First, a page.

Energy Storage Systems (ESS) can used where there is a grid connection because they can reduce infrastructure costs and electricity bills.
Electricity grids have to cope with enormous fluctuation in demand. Simple economics dictates that you should use the cheapest means of generating energy, whenever it’s available. However, as your demand peaks, you may have to increasingly turn to other sources of energy generation. These by definition are not the cheapest solutions and usually mean using the oldest solutions, which also tends to mean the most polluting and inefficient generators are brought into action.
Still, there is finite capacity in the grid and so, as the loads get close to the maximum capacity, the grid operator has to do something to keep the lights and power on. This is achieved by charging different rates for electricity depending on the time of usage.
A domestic electricity bill is largely just a day rate and a night-time rate. However, this is not true for commercial and industrial users. The roll out of smart meters means we will all be charged for when we use electricity; we will be incentivised to use it when it is cheapest for the grid to supply it and we will be penalised, financially, when it is used at peak times.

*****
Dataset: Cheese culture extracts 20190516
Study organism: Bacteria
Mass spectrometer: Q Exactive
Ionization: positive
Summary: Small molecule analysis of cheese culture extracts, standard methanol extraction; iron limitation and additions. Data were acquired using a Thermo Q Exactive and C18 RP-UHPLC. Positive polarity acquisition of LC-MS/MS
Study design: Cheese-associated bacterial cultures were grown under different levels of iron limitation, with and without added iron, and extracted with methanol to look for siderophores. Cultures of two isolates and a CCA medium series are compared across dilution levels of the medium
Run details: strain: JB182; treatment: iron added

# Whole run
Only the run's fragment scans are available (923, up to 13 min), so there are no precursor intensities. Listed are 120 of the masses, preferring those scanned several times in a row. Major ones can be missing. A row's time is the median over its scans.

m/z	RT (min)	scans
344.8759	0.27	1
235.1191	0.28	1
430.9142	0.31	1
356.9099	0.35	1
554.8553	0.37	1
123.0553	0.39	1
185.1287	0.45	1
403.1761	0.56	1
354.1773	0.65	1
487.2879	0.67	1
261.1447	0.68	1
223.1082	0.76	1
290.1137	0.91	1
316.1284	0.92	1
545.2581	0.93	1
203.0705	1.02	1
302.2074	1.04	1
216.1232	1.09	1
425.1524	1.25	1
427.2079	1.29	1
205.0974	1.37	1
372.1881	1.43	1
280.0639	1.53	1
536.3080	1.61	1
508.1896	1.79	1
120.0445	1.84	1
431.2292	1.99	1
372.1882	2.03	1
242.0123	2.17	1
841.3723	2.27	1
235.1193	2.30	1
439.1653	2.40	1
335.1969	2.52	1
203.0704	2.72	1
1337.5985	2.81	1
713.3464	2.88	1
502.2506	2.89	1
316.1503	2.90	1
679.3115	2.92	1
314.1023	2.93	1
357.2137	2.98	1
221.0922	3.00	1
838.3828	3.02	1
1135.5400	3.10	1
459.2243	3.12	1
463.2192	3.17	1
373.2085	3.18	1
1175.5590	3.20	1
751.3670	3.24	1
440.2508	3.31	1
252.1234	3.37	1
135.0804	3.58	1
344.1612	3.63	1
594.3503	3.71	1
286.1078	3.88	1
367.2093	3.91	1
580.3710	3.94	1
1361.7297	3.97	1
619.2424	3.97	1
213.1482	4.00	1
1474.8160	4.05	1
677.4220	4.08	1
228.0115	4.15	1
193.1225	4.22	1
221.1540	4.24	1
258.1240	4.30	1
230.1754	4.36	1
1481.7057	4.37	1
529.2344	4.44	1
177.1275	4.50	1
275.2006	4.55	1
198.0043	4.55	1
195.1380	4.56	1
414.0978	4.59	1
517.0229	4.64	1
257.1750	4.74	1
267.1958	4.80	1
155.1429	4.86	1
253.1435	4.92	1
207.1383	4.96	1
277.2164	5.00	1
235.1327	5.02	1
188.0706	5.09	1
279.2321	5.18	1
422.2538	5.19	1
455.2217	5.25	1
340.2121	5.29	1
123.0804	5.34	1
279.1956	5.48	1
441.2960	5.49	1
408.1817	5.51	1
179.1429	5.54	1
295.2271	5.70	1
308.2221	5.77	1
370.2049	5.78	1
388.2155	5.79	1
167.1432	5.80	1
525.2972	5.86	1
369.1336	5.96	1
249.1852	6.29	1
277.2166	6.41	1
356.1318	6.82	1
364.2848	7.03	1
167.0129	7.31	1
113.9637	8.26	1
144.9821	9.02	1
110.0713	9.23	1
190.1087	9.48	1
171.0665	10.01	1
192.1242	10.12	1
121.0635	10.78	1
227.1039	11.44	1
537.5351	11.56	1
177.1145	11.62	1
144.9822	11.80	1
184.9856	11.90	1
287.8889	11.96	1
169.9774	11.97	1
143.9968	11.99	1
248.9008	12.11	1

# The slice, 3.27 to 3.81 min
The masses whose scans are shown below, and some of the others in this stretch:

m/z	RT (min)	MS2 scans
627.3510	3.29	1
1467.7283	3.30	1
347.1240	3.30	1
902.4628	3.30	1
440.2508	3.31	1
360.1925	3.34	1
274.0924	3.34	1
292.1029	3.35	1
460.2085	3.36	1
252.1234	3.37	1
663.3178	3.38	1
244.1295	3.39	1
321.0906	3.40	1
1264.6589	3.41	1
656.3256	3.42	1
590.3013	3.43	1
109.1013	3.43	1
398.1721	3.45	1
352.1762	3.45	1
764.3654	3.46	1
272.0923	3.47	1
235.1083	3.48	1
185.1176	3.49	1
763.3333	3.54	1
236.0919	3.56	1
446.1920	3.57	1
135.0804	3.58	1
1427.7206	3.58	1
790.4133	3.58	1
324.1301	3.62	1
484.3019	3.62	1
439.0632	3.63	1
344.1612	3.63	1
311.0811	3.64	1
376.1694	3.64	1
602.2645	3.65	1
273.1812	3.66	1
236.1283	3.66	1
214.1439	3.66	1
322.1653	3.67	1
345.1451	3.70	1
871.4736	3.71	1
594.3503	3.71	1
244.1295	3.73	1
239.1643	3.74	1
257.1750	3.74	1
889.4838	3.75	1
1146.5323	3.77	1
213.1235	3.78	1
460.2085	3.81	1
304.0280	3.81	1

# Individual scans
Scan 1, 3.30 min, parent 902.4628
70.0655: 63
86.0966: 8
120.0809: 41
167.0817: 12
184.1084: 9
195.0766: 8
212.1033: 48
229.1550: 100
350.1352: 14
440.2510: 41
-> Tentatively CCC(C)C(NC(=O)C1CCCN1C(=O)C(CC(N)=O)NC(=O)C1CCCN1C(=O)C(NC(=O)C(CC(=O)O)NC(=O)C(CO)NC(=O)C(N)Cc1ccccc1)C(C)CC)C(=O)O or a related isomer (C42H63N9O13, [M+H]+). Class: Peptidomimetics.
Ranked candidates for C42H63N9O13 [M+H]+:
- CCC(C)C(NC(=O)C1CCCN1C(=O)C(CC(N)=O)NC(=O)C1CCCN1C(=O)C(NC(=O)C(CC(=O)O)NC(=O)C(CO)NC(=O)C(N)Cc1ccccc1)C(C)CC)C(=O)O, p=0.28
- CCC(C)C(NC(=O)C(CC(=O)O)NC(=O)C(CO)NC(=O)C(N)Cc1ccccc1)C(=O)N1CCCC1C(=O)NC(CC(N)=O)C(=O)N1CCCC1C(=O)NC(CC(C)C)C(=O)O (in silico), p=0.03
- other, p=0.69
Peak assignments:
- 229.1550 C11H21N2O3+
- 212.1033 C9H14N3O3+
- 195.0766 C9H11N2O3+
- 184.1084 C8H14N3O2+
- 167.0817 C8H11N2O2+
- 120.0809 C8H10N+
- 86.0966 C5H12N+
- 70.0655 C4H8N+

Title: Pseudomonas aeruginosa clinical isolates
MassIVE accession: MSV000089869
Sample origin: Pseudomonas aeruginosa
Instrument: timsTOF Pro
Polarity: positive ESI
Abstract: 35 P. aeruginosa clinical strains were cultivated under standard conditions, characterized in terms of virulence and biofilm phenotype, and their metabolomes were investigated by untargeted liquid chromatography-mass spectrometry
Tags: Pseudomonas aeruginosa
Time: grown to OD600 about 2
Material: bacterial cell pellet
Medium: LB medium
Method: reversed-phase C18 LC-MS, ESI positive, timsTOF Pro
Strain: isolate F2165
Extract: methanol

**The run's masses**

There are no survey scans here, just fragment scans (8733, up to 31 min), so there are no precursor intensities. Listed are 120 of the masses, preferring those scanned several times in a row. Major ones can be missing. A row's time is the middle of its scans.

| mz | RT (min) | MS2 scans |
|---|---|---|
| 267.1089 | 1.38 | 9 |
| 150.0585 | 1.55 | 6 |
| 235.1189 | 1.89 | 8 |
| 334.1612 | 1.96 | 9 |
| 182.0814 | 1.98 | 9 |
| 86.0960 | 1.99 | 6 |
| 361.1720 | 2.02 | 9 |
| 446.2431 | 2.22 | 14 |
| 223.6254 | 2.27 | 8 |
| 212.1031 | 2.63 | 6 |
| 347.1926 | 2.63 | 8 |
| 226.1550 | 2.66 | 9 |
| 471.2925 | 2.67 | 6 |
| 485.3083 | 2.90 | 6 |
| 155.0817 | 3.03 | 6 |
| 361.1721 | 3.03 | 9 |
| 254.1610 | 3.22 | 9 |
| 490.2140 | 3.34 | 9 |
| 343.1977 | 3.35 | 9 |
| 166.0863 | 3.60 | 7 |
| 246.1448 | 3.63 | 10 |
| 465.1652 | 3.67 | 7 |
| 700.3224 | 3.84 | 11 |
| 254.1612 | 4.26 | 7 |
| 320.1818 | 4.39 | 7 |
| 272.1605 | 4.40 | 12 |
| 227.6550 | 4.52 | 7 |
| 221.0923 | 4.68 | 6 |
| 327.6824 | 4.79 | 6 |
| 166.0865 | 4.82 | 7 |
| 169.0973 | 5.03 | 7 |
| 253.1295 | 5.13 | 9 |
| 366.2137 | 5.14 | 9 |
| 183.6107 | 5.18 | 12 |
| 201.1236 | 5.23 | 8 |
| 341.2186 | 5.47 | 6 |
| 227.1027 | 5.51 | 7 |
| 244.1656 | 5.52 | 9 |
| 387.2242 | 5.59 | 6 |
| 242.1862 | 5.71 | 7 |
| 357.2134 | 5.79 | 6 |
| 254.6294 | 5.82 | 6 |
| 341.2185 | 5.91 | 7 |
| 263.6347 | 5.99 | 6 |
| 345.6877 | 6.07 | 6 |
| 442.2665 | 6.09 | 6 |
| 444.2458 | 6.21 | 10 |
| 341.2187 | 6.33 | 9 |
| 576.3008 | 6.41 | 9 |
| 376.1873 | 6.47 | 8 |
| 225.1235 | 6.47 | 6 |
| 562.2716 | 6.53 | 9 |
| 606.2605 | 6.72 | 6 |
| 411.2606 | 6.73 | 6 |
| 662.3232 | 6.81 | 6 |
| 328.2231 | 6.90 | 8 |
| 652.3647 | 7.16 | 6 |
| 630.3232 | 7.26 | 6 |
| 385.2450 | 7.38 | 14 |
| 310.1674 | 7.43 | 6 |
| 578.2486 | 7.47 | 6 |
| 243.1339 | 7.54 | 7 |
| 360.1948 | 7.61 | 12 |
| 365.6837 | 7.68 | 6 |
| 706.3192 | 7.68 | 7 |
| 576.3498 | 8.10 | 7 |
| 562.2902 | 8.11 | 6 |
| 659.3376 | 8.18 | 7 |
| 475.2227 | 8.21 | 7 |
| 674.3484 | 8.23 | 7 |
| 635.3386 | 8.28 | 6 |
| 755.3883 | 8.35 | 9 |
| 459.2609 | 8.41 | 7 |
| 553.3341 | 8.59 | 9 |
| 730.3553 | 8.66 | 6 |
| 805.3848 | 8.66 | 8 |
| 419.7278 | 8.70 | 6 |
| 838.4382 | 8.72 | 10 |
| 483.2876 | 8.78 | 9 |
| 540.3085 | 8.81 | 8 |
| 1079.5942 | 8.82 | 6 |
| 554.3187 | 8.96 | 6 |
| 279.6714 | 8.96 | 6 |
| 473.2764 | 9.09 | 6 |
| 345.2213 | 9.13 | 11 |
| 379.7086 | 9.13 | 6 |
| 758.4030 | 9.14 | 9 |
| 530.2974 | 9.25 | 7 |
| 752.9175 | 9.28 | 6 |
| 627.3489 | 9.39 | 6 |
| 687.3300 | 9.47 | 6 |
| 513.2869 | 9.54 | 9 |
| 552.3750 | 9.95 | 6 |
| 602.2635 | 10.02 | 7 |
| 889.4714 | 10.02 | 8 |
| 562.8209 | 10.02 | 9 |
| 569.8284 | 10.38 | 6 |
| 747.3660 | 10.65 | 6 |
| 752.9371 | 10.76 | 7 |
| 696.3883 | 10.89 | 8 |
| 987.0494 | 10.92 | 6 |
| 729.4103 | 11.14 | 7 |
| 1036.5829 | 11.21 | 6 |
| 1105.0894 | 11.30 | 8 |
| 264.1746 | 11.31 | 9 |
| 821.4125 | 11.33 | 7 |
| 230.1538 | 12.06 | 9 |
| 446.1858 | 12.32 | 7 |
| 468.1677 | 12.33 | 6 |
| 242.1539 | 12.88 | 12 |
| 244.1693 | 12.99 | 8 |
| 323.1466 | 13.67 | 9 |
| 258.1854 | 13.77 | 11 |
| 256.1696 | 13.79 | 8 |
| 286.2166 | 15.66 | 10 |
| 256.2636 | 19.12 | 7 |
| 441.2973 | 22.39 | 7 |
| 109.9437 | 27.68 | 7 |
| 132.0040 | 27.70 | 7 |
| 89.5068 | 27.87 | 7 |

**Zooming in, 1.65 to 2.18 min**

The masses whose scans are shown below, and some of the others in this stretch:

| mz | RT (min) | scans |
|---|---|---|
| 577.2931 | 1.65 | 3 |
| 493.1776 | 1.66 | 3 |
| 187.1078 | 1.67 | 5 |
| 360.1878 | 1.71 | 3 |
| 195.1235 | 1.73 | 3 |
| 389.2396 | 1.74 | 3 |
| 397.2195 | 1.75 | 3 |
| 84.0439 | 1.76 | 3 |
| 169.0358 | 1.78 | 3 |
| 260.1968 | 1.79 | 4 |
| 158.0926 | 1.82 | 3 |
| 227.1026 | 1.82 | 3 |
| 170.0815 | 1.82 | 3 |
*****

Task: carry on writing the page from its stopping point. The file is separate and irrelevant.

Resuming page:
Therefore, if you could collect and store electricity while it was cheap, you could use it when you needed it – saving money by avoiding having to use on-grid energy at peak times.
Even if you do have access to the grid, it may not be sufficient for your peak needs. For example, perhaps you are choosing where to relocate your factory and have processes that intermittently have high power demands. If this peak demand is beyond the capacity of your grid connection, then you’d either not be able to relocate there or have to pay the local Network operator to upgrade your connection, which can be very expensive. Alternatively, you could store electricity in such a way as to collect it over a long time and use it very quickly; ESS can help you achieve this.